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Sleep. 2017 Jan 1;40(1). doi: 10.1093/sleep/zsw026.

Cntnap2 Knockout Rats and Mice Exhibit Epileptiform Activity and Abnormal Sleep-Wake Physiology.

Author information

Biosciences Division, Center for Neuroscience, SRI International, Menlo Park, CA.
Pharma Research and Early Development, Neuroscience, Ophthalmology and Rare Disease DTA, F. Hoffmann-La Roche Ltd, Basel, Switzerland.


Study Objectives:

Although recent innovations have enabled modification of the rat genome, it is unclear whether enhanced utility of rodents as human disease models will result. We compared electroencephalogram (EEG) and behavioral phenotypes of rats and mice with homozygous deletion of Cntnap2, a gene associated with cortical dysplasia-focal epilepsy (CDFE) and autism spectrum disorders (ASD).


Male contactin-associated protein-like 2 (Cntnap2) knockout (KO) and wild-type (WT) rats and male Cntnap2 KO and WT mice were implanted with telemeters to record EEG, electromyogram, body temperature, and locomotor activity. Animals were subjected to a test battery for ASD-related behaviors, followed by 24-hr EEG recordings that were analyzed for sleep-wake parameters and subjected to spectral analysis.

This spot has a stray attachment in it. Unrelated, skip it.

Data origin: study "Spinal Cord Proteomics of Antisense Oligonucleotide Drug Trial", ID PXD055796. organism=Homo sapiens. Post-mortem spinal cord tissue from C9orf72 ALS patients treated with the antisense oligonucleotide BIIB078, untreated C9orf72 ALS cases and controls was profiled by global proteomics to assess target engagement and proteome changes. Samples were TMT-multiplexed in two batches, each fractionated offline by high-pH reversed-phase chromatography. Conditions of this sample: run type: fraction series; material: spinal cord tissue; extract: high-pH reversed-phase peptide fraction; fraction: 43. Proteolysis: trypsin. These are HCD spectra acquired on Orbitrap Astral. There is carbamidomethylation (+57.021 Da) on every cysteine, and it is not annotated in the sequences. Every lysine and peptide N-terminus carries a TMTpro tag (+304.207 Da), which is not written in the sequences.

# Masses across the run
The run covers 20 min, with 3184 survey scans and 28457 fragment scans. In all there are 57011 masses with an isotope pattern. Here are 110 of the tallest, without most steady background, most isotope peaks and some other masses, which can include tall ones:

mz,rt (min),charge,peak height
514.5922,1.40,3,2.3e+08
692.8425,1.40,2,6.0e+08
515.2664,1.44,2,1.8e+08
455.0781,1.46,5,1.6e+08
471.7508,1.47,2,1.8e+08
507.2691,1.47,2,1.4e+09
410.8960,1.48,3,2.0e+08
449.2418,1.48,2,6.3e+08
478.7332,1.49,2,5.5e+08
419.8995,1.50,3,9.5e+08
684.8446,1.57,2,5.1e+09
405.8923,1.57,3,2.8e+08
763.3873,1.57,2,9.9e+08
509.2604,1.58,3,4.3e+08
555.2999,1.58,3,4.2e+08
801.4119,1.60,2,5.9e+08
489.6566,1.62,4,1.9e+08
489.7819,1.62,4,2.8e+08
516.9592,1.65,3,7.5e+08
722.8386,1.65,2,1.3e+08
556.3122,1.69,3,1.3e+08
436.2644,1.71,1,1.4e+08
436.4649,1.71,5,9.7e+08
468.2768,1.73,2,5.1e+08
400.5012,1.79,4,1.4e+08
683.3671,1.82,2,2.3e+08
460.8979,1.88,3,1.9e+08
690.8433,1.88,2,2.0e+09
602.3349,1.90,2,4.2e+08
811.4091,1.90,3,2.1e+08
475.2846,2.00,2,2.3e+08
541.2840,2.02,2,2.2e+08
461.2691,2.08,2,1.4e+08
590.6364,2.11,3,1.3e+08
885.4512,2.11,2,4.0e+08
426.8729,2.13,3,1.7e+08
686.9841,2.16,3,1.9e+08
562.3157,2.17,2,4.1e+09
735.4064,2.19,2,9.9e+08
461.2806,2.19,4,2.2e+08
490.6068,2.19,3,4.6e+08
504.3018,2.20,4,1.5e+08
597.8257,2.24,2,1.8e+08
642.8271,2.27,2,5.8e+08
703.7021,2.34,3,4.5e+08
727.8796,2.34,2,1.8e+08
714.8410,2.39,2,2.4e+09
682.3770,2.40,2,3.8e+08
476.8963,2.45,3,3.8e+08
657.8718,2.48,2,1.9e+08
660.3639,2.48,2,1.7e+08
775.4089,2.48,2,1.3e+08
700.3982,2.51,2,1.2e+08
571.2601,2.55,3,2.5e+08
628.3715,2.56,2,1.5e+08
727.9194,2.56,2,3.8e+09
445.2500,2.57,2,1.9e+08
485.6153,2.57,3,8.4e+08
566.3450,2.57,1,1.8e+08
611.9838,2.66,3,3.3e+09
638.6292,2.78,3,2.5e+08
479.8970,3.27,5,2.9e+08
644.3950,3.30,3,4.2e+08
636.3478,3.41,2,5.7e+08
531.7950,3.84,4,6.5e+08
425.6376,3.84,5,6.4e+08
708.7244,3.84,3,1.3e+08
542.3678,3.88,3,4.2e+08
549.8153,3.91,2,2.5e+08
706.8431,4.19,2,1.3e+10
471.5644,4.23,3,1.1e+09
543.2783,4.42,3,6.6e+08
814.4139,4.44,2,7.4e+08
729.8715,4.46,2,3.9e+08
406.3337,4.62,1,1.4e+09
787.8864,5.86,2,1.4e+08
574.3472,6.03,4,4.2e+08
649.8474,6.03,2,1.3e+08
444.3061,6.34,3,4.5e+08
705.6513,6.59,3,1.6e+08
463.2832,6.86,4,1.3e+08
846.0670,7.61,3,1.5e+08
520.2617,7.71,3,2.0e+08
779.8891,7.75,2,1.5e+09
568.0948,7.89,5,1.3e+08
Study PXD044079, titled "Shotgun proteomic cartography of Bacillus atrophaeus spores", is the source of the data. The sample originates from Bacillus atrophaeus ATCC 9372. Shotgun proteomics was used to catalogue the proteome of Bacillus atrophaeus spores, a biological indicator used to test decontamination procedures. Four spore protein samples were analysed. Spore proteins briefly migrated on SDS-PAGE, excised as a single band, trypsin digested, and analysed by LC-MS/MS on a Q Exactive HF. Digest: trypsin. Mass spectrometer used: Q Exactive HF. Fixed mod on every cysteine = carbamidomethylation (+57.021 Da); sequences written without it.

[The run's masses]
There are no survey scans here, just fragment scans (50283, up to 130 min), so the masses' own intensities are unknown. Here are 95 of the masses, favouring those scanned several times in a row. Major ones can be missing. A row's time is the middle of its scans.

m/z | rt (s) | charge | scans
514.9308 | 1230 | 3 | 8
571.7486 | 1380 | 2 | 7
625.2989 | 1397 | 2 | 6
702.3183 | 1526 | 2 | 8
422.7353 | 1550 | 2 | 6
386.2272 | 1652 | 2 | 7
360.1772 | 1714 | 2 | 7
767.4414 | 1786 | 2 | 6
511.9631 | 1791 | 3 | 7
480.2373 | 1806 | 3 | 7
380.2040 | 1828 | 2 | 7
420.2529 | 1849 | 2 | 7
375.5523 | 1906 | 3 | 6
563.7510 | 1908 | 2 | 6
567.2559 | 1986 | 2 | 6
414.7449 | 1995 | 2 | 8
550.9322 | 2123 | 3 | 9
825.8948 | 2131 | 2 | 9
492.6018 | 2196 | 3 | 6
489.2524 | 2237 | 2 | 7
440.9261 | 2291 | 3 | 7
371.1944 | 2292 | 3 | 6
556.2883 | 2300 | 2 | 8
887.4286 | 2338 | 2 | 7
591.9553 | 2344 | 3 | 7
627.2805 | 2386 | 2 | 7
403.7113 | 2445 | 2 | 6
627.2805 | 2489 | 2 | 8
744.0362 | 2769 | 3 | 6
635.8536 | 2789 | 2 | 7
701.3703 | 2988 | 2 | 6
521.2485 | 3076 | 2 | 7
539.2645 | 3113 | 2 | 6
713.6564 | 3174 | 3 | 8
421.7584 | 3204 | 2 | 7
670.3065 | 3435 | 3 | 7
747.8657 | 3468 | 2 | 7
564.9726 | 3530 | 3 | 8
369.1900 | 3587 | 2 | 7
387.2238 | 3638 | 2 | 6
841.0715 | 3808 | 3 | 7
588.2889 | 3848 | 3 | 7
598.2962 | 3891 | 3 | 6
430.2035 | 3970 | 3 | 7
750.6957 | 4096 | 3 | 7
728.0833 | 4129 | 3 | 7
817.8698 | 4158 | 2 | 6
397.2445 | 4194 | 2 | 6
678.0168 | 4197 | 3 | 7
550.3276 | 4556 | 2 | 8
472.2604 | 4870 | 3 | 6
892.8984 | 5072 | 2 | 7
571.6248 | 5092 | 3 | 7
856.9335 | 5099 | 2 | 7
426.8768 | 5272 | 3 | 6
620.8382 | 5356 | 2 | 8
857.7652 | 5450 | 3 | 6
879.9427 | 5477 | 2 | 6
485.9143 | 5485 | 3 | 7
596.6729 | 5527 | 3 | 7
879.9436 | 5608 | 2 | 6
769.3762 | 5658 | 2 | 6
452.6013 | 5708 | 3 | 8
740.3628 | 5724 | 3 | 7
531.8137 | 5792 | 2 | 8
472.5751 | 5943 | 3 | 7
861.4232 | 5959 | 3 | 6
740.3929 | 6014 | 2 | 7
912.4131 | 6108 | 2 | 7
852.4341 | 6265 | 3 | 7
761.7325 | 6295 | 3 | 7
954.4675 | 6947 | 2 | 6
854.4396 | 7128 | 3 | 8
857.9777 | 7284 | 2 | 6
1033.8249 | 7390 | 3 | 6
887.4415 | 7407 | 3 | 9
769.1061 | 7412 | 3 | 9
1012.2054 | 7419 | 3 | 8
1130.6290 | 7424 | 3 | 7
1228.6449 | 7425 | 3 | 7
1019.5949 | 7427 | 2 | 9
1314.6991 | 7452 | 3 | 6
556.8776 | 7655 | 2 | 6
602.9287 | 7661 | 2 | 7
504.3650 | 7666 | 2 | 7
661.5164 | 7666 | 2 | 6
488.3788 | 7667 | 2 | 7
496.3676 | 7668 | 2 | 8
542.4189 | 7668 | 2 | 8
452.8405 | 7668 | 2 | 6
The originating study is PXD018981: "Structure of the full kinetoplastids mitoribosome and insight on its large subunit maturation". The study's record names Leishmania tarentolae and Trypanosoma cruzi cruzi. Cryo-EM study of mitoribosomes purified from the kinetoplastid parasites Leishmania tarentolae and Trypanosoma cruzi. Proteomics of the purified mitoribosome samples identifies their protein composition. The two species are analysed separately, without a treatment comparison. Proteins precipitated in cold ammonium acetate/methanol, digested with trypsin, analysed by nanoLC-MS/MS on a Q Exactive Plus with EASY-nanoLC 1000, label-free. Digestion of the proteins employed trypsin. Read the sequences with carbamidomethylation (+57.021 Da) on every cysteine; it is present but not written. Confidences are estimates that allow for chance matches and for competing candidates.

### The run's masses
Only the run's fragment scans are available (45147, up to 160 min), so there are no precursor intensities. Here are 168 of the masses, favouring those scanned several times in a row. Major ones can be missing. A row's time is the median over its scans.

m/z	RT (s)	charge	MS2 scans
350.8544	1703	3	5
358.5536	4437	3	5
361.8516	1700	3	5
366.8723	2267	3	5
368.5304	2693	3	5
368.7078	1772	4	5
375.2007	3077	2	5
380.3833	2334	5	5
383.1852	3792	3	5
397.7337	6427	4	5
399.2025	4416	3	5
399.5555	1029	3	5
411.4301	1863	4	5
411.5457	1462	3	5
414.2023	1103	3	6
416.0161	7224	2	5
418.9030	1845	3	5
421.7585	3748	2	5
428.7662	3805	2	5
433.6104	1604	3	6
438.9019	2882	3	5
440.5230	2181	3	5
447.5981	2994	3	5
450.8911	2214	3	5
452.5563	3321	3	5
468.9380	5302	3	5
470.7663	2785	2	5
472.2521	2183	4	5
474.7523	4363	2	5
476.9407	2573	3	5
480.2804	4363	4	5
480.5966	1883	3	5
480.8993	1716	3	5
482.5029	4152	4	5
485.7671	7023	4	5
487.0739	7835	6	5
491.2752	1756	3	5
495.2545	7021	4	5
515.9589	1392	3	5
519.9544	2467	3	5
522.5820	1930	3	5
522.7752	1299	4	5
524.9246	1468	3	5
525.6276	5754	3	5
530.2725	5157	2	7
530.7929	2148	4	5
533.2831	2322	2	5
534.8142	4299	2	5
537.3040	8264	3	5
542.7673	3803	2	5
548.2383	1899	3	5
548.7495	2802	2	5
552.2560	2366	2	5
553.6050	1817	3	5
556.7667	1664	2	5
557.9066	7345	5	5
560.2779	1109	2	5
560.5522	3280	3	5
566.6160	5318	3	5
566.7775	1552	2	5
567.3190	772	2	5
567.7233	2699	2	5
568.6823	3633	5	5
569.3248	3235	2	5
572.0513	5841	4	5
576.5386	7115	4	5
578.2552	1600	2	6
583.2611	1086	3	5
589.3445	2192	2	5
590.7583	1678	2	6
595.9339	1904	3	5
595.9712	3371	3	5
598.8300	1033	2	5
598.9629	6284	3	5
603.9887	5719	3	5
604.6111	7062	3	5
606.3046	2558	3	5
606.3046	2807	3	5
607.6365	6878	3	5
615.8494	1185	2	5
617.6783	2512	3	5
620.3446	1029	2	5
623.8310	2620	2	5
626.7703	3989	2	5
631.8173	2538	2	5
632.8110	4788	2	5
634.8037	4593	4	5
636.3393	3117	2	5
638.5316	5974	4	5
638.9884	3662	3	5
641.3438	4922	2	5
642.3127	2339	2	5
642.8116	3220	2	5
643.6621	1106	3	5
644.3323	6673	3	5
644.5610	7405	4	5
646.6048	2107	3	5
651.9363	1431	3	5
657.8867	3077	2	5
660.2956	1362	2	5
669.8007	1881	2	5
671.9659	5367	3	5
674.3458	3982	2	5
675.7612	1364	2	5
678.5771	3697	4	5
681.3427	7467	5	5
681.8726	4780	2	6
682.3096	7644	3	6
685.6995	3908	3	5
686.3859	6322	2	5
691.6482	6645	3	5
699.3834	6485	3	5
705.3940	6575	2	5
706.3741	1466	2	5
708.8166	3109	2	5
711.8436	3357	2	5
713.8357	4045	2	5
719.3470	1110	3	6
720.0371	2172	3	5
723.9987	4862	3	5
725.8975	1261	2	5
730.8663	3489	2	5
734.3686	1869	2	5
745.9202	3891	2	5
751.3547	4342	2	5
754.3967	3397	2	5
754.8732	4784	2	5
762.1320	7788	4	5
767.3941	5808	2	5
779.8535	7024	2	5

Cntnap2 KO rats exhibited severe motor seizures, hyperactivity, and increased consolidation of wakefulness and REM sleep. By contrast, Cntnap2 KO mice demonstrated absence seizure-like events, hypoactivity, and wake fragmentation. Although seizures observed in Cntnap2 KO rats were more similar to those in CDFE patients than in KO mice, neither model fully recapitulated the full spectrum of disease symptoms. However, KOs in both species had reduced spectral power in the alpha (9-12 Hz) range during wake, suggesting a conserved EEG biomarker.


Deletion of Cntnap2 impacts similar behaviors and EEG measures in rats and mice, but with profound differences in nature and phenotypic severity. These observations highlight the importance of cross-species comparisons to understand conserved gene functions and the limitations of single- species models to provide translational insights relevant to human diseases.


EEG; animal models; autism; cortical dysplasia-focal epilepsy; seizures; sleep

[Indexed for MEDLINE]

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